Rasetsu gulped before following Tsubaki around the corner. A round, hollowed-out chamber was their destination. Torches hung over the rotund chamber giving Rasetsu a full view of the oni demons that occupied the space. The oni had always been distant ghost-like creatures used to frighten small children, in his experience. He never would have imagined he'd be seeing one up close, let alone nearly twenty of them. The nine feet tall creatures were just as monstrous as the stories described. Their bodies were unnatural crimson or cobalt colors with no clothes save for loose tied loincloths. The lack of garments allowed for their massive muscles to be put on full display. Horns protruded out from their heads at various angles and lengths. Their claws were twice the length of his arm and even with their mouths closed, their fangs still overlapped.

But the small legion of ogres was not even the strangest sight.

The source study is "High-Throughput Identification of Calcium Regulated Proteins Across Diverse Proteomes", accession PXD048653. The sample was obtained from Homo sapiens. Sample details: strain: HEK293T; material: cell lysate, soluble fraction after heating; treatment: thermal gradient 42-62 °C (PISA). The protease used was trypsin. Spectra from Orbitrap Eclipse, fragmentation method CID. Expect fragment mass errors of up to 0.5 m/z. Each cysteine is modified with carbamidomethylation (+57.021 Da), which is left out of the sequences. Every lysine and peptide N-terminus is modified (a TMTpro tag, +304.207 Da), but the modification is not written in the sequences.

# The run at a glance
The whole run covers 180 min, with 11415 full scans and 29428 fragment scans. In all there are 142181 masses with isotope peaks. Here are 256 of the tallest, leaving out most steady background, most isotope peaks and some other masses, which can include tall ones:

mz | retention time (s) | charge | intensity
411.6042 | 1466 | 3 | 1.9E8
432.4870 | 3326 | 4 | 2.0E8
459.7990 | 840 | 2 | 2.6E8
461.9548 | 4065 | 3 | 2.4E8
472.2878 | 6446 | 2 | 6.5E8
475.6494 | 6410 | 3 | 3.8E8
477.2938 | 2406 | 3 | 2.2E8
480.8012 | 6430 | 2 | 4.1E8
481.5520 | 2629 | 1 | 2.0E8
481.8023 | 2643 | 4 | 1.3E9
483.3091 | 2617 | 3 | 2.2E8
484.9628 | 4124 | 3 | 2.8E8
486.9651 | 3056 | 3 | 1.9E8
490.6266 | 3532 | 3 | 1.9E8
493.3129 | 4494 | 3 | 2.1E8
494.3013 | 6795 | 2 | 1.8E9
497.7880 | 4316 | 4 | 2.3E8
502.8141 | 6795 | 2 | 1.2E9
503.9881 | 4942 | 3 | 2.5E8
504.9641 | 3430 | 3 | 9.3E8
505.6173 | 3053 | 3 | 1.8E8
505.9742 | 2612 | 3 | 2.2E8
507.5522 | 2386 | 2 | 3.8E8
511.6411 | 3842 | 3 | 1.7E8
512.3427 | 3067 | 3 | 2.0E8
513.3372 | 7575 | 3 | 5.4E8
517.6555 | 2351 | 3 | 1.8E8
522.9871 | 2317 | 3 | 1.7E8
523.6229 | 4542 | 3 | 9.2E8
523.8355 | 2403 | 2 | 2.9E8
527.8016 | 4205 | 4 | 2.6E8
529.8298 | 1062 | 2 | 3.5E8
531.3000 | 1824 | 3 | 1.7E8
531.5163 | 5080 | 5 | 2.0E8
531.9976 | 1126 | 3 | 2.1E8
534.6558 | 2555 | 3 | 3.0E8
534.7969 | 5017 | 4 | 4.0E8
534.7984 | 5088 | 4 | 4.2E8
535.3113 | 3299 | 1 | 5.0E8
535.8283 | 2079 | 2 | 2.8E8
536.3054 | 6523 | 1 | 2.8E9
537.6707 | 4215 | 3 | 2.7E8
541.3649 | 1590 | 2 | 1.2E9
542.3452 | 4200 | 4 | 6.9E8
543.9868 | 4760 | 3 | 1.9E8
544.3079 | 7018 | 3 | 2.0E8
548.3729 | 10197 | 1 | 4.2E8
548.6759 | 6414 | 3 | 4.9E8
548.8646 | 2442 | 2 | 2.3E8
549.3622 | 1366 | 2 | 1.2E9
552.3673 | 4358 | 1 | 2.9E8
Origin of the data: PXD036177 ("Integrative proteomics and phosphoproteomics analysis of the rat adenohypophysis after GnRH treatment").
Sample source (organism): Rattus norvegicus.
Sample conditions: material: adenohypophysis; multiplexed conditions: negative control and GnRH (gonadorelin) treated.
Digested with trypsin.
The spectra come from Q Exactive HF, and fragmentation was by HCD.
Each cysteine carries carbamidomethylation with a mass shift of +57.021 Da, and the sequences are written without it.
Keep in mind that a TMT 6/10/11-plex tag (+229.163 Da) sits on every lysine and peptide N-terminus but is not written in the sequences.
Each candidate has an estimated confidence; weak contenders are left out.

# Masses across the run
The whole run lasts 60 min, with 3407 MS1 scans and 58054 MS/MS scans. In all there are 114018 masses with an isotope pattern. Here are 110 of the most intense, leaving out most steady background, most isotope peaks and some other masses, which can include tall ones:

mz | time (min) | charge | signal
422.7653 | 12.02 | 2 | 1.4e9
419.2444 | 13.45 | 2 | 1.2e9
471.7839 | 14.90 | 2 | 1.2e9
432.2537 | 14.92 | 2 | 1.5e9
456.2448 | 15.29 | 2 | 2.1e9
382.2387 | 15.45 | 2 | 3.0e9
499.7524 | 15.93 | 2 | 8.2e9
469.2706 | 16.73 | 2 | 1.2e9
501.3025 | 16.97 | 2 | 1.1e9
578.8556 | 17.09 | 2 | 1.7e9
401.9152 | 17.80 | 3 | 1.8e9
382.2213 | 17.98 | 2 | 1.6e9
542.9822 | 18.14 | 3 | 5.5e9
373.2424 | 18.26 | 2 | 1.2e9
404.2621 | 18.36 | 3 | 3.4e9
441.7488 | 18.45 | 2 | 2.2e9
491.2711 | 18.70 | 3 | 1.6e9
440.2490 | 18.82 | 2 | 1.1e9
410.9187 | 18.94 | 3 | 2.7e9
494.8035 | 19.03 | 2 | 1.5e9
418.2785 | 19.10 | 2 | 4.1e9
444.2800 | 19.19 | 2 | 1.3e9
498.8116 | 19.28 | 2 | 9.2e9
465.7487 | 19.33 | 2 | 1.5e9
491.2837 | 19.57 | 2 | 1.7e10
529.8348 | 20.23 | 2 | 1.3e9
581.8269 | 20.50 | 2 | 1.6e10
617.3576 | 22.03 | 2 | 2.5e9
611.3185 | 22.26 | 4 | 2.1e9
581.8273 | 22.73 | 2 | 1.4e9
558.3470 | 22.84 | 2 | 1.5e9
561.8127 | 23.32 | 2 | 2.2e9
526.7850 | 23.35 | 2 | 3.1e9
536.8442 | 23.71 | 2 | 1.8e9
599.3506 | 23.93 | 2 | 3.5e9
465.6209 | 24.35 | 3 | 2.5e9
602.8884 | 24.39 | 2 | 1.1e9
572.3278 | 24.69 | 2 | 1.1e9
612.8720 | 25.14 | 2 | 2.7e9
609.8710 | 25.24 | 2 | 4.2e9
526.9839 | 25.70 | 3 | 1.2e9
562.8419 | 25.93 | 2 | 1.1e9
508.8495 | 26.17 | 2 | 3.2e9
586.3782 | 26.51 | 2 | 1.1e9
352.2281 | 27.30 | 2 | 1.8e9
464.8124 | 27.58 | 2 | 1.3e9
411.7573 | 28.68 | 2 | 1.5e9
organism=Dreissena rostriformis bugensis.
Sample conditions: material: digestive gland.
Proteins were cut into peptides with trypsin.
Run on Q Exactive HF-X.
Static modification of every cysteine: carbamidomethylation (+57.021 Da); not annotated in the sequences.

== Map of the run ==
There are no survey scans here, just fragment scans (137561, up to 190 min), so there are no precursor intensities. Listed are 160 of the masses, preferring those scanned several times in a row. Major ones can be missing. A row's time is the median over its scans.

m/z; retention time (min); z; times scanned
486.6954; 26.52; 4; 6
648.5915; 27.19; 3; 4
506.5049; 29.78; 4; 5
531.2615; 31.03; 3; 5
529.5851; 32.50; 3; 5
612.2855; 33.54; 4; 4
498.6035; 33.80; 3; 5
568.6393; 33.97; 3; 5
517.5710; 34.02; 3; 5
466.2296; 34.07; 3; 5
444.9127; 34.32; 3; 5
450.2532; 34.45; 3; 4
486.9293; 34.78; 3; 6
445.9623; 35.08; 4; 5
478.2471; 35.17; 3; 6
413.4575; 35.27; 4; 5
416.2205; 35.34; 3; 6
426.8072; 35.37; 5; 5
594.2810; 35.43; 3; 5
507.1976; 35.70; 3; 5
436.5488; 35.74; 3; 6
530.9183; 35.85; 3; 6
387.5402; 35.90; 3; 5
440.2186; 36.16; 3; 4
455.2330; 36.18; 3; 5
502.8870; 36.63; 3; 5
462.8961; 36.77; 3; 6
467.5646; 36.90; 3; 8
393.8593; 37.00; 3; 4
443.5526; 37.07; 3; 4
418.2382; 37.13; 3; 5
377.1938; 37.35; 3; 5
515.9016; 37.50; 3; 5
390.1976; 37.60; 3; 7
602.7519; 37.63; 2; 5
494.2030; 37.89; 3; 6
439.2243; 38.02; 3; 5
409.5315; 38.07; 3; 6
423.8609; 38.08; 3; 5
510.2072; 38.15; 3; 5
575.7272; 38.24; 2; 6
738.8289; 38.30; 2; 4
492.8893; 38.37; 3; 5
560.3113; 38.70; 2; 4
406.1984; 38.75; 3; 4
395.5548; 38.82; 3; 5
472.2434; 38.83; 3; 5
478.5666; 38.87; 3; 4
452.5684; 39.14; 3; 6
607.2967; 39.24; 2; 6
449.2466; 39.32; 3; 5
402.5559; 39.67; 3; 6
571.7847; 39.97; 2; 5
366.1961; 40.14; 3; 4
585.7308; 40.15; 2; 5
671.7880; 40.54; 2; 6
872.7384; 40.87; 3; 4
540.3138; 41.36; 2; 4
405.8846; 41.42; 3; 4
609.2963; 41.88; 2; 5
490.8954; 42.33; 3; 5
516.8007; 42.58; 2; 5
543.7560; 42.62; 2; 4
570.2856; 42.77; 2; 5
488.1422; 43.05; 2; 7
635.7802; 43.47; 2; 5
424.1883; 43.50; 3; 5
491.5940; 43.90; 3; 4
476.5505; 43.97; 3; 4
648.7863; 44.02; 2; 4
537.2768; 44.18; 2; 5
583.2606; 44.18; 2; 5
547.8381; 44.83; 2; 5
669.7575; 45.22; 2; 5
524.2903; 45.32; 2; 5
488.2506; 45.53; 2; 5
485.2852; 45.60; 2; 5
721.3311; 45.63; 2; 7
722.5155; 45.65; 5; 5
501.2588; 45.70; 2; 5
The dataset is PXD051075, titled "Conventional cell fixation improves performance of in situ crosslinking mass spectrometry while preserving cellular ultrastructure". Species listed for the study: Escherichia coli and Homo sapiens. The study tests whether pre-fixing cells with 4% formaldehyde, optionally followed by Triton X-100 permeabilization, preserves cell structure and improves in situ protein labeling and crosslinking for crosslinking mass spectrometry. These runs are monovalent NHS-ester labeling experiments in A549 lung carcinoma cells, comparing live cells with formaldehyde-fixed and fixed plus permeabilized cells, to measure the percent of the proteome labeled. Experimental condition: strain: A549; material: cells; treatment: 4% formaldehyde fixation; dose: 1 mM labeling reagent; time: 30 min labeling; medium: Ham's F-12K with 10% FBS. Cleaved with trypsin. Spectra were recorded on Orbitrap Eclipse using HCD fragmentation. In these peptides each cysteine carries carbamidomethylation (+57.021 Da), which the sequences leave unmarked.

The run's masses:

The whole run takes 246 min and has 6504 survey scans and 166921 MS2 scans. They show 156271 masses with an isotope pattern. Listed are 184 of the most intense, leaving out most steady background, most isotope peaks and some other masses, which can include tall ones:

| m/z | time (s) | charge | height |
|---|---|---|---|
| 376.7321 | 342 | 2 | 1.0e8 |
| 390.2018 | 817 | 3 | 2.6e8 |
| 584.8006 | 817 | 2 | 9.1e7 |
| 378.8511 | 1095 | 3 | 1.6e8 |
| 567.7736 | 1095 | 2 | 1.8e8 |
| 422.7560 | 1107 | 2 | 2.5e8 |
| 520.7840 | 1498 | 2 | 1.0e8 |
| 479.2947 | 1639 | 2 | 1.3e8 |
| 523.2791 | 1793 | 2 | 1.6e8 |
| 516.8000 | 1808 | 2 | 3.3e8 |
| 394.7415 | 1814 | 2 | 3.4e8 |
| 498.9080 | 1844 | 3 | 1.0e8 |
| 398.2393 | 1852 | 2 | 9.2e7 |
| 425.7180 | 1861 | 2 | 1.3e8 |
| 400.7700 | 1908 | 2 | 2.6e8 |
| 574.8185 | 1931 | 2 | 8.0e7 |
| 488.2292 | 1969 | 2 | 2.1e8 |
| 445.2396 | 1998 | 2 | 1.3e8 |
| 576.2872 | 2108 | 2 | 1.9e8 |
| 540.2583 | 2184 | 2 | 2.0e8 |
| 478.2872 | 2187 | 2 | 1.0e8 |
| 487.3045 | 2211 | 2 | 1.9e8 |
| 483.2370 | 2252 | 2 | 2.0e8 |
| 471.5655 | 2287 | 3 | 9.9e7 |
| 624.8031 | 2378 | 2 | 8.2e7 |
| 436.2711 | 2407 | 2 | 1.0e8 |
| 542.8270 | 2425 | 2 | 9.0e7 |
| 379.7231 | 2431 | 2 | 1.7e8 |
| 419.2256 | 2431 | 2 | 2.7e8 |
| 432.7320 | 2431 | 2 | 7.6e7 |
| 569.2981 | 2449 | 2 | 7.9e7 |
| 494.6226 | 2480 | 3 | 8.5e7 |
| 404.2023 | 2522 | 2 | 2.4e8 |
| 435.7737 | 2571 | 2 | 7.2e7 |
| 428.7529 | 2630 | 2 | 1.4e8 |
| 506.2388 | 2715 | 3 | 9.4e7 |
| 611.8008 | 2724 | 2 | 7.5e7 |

It was the woman sitting in the center of them on a make-shift throne made of stone. She was at least three times taller than human women but still barely reached the armpits of the ogres around her. Her long ebony hair extended down her back and her bangs hid her eyes. An affluent kimono draped over her body. Its design was a simple natural green color with no other patterns or decorations. The odd woman crossed her legs as she readjusted her position on the rocks, giving Rasetsu a full view of her cream-like skin. But as he looked her over, there was one feature that gave the bandit a moment of pause. It was the curved horns that projected out of her skull. The woman downed a dish filled with sake before finally acknowledging her guests. Or at least, Rasetsu hoped they were guests.

"So you are this dark priestess, Tsubaki?" the oni-woman said, her voice as crass as any other demon.

"Indeed, Lady Moriko," Tsubaki answered with a bow. "I have come to you with a proposal."

Lady Moriko motioned for her dish to be refilled. "You have one minute. If you cannot convince me in that time you two will be a much needed meal for my starving friends."

Rasetsu's heart skipped a beat. Already the ogres reached for their clubs. Drool began to form at the corners of their mouths. The bandit glanced at Tsubaki, his face pale enough to be spotted even in the low light. But Tsubaki seemed undeterred. In fact, she smiled.